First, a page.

Last Call for CS4?
There are some applications that I just can't get excited about upgrading. My copy of Word, for example, is antediluvian, and yet it still provides all the functionality I need. Given that there are now open source and online alternatives, there's probably nothing Microsoft could do to induce me to upgrade, short of giving it away. I imagine I'm not the only one with this attitude. The situation is different, however, when it comes to graphics and publishing applications. Or is it?
A decade ago, a new release of Adobe Photoshop was a huge event in the graphics community. Each eagerly-awaited new version provided a quantum leap of compelling new functionality that made upgrading a no-brainer. This reached its apogee with the arrival of the Creative Suite, which marked such a fresh direction that adoption was massive. But then came CS2 and CS3 in what seemed to be rapid sucession.
All the applications in the Creative Suite, not just Photoshop, continued to develop significantly with each release. But as the cost of not just upgrading but learning to master the new functionality continued to climb, some began to drop the habit of jumping on each new release. After all, the applications were already so feature-packed—were the new capabilities really that essential? And who had the time to master all the subtleties of the new versions?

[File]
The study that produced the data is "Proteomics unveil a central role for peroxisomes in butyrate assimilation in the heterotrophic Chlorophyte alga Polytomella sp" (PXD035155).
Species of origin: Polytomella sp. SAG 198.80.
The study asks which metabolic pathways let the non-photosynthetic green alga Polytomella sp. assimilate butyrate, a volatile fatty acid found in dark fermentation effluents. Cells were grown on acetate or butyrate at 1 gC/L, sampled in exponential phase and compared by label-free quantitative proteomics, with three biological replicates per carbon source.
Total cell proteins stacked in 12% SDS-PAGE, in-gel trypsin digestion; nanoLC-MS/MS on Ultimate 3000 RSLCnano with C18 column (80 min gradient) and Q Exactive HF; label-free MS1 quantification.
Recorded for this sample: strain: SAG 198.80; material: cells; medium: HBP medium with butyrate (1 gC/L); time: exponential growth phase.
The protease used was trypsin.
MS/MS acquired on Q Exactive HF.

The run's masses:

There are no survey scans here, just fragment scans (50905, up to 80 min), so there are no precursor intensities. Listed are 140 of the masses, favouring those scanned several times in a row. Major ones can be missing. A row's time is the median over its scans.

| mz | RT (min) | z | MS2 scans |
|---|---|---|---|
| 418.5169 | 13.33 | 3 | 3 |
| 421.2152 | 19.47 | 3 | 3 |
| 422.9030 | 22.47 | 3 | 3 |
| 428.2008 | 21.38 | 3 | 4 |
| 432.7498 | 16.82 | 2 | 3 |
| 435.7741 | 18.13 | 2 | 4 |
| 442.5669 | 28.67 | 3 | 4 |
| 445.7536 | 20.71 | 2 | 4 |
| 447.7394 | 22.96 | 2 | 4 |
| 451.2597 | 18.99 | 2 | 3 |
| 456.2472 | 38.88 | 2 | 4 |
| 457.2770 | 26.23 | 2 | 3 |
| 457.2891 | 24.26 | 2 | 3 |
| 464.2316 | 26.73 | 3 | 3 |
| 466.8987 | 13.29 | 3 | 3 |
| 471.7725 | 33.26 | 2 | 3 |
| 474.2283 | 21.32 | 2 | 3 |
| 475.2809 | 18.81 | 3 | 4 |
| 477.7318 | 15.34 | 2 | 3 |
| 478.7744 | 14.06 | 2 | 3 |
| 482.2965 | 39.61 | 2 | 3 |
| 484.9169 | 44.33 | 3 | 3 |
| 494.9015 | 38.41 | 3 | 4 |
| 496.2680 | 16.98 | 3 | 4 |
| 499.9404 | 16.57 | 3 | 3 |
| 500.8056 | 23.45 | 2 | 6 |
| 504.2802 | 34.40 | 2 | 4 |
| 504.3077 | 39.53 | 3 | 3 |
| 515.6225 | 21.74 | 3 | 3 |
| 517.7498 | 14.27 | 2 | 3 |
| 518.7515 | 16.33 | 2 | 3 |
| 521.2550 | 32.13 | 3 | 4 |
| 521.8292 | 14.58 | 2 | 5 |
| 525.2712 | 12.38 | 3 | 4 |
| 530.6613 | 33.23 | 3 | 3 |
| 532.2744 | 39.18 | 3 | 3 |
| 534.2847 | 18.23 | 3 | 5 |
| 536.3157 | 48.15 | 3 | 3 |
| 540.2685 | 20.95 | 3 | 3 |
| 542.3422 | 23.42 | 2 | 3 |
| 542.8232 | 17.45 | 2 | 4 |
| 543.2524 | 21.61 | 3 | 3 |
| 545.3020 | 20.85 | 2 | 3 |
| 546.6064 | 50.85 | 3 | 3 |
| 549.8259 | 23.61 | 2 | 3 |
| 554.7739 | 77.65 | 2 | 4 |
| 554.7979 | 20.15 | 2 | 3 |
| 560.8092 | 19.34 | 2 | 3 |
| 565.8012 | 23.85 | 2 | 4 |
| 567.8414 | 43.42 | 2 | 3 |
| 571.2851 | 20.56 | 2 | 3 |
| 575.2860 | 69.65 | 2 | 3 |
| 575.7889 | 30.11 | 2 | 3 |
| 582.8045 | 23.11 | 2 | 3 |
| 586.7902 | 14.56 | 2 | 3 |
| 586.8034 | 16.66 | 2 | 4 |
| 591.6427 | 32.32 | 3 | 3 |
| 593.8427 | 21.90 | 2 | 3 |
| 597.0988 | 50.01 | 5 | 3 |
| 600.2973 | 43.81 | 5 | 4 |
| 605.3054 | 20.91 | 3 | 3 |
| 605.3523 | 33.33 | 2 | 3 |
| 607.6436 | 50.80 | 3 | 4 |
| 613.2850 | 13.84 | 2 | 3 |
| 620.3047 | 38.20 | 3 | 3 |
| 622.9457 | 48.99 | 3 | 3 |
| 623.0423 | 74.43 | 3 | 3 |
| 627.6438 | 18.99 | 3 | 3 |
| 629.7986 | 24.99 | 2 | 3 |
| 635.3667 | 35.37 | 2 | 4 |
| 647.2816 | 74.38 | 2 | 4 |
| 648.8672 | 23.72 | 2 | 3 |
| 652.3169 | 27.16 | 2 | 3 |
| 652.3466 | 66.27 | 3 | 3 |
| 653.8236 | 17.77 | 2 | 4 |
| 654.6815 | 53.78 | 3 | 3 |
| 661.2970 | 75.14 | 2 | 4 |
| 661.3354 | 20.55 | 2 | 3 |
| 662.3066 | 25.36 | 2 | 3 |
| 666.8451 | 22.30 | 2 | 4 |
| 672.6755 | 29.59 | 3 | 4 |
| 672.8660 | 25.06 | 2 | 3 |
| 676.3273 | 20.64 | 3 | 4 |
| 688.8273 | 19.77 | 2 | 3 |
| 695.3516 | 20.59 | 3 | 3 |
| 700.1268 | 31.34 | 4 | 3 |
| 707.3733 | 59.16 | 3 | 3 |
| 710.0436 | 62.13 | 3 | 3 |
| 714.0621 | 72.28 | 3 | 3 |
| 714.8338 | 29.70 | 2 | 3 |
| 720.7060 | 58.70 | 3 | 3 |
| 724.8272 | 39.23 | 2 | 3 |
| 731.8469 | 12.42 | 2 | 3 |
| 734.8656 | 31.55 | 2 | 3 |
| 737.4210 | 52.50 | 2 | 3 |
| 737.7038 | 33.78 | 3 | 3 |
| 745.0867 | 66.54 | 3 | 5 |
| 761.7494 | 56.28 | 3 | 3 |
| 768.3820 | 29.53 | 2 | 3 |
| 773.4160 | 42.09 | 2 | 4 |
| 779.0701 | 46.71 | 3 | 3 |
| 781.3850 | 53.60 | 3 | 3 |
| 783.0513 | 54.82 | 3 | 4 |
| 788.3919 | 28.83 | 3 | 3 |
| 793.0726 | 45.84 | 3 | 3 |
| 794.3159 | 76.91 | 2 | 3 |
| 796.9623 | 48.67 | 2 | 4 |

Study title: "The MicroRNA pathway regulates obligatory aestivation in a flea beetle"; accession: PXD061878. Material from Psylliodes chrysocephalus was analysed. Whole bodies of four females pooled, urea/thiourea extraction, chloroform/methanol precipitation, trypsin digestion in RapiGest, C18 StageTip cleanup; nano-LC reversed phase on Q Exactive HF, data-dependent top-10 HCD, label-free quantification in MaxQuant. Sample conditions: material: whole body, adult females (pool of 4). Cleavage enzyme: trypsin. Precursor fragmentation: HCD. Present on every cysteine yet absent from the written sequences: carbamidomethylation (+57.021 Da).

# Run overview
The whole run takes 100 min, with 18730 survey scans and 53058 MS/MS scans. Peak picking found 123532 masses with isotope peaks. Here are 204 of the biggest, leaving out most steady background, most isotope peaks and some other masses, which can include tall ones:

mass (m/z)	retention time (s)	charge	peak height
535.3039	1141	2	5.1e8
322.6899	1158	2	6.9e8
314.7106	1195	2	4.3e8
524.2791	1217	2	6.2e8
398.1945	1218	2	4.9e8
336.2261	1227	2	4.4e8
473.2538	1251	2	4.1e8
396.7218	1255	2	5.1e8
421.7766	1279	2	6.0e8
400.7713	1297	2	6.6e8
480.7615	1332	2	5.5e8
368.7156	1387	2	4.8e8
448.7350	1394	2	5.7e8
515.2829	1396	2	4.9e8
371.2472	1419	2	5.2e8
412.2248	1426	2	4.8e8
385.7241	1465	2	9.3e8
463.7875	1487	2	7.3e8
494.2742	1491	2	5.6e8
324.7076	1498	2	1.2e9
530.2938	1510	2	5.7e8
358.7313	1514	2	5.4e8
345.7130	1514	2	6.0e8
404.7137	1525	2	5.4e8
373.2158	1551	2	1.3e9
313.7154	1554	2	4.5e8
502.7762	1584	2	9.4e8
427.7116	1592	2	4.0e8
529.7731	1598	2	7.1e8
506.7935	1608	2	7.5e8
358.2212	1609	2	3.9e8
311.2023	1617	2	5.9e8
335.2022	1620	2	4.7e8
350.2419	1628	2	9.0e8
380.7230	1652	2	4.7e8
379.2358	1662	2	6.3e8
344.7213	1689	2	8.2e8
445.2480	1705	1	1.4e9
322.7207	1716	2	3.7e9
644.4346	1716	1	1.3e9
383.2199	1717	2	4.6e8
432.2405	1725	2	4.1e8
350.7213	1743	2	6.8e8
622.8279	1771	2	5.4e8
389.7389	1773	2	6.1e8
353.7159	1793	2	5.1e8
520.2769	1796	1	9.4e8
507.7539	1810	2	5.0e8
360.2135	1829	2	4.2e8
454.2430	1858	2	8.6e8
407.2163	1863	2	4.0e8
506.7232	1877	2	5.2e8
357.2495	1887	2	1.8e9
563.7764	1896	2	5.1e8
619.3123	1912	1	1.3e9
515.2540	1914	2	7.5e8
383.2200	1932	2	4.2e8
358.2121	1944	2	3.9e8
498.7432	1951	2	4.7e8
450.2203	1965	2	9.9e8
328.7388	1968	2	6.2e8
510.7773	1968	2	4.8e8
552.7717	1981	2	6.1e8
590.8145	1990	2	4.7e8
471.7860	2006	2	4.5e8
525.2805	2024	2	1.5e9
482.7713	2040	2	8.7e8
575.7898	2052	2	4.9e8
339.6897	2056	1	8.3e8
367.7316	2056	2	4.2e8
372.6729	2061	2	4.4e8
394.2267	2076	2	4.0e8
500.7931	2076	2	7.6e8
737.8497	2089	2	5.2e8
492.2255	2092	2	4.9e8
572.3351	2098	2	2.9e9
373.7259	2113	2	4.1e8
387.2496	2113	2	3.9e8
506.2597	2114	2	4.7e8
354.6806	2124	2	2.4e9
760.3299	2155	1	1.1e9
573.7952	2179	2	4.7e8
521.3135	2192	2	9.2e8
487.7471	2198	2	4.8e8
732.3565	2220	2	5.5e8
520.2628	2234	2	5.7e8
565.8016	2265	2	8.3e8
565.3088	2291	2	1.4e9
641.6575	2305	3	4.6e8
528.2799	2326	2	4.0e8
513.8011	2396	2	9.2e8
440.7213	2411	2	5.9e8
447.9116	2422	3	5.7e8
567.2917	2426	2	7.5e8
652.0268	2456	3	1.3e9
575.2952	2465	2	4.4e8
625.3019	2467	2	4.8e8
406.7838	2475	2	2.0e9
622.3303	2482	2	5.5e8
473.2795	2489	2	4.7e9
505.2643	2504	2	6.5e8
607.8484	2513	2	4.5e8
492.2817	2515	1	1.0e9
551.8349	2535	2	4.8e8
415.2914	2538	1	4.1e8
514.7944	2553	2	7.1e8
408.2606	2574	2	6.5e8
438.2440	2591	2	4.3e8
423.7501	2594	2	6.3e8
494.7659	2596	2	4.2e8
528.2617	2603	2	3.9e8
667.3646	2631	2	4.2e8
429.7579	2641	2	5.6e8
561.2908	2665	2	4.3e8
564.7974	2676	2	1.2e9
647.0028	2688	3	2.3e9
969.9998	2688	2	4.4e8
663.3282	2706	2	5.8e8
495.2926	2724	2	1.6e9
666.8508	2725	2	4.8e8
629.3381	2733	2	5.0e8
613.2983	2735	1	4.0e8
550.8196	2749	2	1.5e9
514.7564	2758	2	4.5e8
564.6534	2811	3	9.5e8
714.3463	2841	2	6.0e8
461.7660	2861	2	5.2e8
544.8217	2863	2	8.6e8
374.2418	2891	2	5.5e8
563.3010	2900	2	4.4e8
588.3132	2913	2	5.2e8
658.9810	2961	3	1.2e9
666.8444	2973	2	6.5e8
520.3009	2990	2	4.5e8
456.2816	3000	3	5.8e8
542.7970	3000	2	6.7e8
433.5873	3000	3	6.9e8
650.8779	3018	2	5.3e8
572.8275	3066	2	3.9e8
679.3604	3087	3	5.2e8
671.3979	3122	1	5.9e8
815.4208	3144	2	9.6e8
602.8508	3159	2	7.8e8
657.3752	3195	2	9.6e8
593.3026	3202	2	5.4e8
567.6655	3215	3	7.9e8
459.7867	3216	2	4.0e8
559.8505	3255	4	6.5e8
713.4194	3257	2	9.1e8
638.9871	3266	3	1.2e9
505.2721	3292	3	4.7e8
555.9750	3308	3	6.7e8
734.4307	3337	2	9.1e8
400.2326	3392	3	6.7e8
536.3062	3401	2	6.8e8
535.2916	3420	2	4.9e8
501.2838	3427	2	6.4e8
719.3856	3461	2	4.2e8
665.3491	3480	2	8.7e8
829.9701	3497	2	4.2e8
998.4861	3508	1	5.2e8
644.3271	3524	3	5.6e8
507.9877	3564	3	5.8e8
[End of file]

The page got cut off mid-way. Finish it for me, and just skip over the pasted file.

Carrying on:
Then came the release of Creative Suite 4 in the midst of an economic downturn. As always, there's lots to like in the new version but is it a must-buy? Apparently for many users the answer has been no, since Adobe has been working harder than ever to convince its customers to upgrade. Notable has been a program to encourage those with earlier versions to make the move to CS4. Running until the end of last February, this reduced the cost of an upgrade for most of the Suites to $599. For me, this was enough to break the piggy bank and upgrade my copy of CS2 Design Premium, on the vary last day of the offer.
I felt pretty good about that until Adobe promptly extended the offer until the end of this April, which reminded me a bit too much of the perpetual, limited-time offers so beloved of late-night TV hucksters. Clearly, Adobe will do whatever it takes to boost adoption of CS4. So if you've been pondering the upgrade, you now have to decide whether to pull the trigger before the end of the month or wait and see if Adobe will further sweeten the pot.
For those who want to upgrade but are stymied by reluctant managers, Adobe recently commissioned a study to provide grounding for its claim that CS4 will pay for itself by increasing productivity. Hard times, indeed.